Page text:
Purpose. To explore the phenomenon of the mentor–mentee relationship and to characterize this relationship among people who have obtained early career. opportunity to be part of a mentoring learning network. The mentor/mentee relationship is one based on reciprocity. It is not a “hierarchical” relationship and. “Mentoring up” is a concept that empowers mentees to be active participants in their Thus, they stress the importance of assessing the mentor's and mentee's.
They know the trends, important changes and new practices that you should know to stay at the top of your career. A mentor like this would be someone you can discuss ideas regarding the field, and also be introduced to key and important people that you should know. This is someone who doesn't just focus on the profession. This mentor will be able to give insight on the industry as a whole. Whether it be research, development or key changes in the industry, you need to know.
Politics in the organizations are constantly changing. It is important to be knowledgeable about the values, strategies and products that are within your company, but also when these things are changing. An organization mentor can clarify missions and strategies, and give clarity when needed. This mentor can speed quickly over the bumps, and cut through the unnecessary work. This mentor can explain the 'ins and outs' of projects, day to day tasks, and eliminate unnecessary things that may be currently going on in your work day.
This mentor can help to get things done quickly and efficiently. This is an up-and-coming, incredibly important position.
Technology has been rapidly improving, and becoming more a part of day to day transactions within companies. In order to perform your best, you must know how to get things done on the newest technology.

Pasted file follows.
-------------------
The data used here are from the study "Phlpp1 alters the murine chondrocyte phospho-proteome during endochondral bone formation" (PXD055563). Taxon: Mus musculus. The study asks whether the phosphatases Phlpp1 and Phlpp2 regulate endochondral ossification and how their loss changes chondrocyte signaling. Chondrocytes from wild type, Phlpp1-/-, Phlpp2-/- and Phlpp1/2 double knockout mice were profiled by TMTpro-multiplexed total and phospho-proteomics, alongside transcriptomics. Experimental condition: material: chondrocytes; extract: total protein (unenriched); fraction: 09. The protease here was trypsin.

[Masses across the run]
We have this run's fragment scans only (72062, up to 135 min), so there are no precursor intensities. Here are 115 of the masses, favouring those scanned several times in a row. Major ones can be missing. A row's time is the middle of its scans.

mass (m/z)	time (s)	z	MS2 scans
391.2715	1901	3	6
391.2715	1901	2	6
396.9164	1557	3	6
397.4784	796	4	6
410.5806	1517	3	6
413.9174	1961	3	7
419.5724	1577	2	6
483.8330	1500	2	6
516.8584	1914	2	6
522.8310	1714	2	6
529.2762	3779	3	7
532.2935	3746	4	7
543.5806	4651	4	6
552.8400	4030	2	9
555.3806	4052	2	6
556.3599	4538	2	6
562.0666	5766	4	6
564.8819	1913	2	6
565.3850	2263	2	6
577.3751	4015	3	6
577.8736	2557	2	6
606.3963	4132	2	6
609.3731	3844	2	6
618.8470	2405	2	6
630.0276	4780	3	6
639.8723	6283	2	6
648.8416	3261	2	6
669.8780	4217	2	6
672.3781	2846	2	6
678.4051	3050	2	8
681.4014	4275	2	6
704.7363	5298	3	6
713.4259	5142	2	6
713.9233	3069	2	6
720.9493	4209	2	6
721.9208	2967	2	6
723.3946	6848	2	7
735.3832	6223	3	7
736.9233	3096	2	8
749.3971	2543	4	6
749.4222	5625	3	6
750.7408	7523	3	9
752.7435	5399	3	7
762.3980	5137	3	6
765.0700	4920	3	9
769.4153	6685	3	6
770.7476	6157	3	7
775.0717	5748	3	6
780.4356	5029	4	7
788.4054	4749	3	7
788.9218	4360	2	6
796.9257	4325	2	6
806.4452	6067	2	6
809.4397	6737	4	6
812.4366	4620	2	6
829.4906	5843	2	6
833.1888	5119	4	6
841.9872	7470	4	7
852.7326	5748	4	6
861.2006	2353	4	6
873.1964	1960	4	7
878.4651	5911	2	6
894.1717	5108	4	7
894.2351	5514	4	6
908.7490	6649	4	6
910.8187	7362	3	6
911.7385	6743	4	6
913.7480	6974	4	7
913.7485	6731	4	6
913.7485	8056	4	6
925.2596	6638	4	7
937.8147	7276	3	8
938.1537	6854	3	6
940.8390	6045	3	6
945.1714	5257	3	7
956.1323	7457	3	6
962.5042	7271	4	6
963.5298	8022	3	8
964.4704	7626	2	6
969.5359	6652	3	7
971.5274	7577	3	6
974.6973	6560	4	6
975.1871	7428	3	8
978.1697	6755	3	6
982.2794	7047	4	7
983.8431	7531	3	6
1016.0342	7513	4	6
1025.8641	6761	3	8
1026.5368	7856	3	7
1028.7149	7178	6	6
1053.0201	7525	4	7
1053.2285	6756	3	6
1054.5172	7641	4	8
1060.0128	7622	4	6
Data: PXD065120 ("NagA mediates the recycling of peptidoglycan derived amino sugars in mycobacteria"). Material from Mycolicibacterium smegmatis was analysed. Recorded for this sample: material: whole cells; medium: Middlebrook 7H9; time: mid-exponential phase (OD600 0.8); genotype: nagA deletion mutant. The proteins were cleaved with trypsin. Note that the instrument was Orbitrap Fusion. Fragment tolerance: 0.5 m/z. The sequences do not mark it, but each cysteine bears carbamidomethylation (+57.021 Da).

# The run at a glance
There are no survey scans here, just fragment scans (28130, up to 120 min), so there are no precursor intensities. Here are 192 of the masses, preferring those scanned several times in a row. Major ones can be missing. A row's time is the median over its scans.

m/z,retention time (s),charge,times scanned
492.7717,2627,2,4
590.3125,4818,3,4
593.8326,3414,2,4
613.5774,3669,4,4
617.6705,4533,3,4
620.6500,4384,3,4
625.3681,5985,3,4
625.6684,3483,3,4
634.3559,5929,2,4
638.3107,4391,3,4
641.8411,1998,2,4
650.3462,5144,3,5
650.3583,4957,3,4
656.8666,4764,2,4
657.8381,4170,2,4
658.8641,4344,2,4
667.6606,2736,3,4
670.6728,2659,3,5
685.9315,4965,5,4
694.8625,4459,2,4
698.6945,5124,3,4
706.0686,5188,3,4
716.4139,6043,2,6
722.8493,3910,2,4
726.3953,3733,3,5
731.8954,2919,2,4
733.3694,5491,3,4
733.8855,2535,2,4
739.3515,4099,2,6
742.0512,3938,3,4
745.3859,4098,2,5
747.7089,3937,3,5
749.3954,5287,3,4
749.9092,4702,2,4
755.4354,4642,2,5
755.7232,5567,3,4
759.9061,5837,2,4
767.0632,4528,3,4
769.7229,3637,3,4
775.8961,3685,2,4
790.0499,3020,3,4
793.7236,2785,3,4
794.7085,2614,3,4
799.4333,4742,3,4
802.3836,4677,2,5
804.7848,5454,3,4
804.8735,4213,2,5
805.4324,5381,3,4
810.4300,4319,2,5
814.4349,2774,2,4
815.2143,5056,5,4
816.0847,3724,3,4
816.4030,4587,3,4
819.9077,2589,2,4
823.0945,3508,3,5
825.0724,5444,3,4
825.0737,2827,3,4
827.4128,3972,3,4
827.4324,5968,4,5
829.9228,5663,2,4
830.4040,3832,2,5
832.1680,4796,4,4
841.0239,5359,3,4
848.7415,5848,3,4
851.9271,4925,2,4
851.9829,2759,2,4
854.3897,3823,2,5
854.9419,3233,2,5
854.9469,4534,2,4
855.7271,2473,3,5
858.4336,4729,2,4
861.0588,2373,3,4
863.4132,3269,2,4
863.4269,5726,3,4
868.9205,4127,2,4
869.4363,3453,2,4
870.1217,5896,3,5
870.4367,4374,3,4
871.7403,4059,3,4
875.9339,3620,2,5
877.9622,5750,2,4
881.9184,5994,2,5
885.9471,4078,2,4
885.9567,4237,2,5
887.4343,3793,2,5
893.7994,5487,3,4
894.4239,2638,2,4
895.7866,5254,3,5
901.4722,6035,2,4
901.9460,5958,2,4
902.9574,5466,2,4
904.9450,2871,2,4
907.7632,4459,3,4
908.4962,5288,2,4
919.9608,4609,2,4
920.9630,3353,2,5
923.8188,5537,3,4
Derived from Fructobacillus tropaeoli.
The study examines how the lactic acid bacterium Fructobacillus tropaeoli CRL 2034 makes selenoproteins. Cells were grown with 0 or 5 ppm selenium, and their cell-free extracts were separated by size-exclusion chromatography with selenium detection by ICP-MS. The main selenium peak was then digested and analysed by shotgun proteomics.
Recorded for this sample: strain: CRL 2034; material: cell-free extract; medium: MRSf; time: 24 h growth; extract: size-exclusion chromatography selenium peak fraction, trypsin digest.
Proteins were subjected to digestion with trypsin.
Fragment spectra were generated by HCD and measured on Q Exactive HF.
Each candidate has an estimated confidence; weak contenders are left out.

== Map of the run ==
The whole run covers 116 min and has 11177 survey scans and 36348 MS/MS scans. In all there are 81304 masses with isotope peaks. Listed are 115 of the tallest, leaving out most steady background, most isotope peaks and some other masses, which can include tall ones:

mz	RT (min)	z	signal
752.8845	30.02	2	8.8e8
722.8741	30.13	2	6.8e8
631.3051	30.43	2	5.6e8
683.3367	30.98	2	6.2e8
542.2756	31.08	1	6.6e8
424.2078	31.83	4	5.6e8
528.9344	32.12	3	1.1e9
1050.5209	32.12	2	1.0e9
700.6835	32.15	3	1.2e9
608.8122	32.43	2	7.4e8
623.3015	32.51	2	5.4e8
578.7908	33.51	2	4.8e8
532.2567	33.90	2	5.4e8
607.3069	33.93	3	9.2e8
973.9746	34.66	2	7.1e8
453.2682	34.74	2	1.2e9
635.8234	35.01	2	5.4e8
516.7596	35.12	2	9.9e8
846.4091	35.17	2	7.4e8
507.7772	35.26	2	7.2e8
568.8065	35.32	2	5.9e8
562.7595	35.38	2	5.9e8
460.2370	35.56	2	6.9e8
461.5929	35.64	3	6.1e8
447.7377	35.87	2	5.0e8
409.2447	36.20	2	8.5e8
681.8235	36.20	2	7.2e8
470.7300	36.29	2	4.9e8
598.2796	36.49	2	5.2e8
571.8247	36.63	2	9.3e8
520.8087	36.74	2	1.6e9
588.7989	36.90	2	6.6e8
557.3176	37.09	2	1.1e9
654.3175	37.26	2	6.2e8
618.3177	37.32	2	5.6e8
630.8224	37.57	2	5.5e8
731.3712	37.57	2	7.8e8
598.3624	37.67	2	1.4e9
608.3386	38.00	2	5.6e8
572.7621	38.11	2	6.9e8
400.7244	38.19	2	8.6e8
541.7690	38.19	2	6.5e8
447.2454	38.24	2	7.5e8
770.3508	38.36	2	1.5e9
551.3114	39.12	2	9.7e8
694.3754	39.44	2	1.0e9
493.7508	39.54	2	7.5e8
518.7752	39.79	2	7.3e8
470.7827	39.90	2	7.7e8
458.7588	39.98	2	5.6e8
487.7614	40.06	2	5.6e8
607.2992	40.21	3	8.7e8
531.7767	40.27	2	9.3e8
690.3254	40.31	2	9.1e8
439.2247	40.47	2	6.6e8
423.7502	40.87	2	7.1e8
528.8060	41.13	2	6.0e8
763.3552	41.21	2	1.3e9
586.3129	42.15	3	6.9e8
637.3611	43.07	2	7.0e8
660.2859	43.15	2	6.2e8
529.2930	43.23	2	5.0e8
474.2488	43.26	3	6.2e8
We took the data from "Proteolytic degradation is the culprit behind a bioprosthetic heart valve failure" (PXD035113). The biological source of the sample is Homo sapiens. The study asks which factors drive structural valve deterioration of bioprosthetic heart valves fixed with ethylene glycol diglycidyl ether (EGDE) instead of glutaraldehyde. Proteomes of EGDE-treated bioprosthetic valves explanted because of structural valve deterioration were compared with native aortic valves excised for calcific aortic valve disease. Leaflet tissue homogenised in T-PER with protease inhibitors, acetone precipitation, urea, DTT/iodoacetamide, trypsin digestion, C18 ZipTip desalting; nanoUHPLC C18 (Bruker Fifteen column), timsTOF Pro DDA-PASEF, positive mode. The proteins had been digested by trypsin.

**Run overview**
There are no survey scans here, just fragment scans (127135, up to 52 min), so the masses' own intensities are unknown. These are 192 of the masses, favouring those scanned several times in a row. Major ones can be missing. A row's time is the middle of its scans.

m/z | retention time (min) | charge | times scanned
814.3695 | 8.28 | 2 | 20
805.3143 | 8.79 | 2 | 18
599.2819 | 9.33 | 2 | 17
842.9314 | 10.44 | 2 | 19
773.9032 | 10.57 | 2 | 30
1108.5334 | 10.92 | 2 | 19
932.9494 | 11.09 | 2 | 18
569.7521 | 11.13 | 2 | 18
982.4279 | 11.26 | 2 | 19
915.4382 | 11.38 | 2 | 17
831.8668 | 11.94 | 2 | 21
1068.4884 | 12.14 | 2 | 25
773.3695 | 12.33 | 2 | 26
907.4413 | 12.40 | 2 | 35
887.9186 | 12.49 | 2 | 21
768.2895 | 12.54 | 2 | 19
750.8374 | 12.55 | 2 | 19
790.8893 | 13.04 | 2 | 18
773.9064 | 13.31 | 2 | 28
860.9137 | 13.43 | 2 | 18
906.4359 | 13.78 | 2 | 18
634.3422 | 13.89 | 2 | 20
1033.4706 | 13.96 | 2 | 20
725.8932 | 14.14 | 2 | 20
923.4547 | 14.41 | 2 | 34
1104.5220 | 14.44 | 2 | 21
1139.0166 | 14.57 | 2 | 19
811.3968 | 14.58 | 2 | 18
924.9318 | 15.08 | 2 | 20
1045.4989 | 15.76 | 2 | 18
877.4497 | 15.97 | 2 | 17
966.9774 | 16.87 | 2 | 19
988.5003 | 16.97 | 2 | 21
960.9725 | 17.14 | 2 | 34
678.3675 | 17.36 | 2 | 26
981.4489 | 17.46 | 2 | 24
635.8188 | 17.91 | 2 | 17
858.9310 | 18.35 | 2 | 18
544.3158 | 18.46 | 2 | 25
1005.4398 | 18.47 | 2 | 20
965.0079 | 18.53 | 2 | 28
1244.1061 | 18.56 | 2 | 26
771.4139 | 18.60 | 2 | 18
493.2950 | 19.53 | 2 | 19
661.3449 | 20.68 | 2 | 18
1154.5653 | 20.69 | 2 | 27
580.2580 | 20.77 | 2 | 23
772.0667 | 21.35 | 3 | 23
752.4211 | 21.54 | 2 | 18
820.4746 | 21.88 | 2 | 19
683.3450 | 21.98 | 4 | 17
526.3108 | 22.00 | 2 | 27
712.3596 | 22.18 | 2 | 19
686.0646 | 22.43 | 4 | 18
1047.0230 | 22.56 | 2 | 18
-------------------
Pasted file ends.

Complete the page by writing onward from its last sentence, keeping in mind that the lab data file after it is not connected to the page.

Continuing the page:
A technology mentor will help with technical breakdowns, advise on systems that may work better than what you're currently using, and coach you through new technology and how to best use it and implement it into your daily life. These mentors are only examples. There can be many more different types of mentors. Look around your workplace, your life, and see who is an expert that you can learn something from.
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February Learn how and when to remove this template message Some elements of mentoring. There are two broad types of mentoring relationships: While formal mentoring systems contain numerous structural and guidance elements, they still typically allow the mentor and mentee to have an active role in choosing who they want to work with.
Formal mentoring programs which simply assign mentors to mentees without giving these individuals a say have not performed well.
Even though a mentor and a mentee may seem perfectly matched "on paper", in practice, they may have different working or learning styles. As such, giving the mentor and the mentee the opportunity to help select who they want to work with is a widely used approach.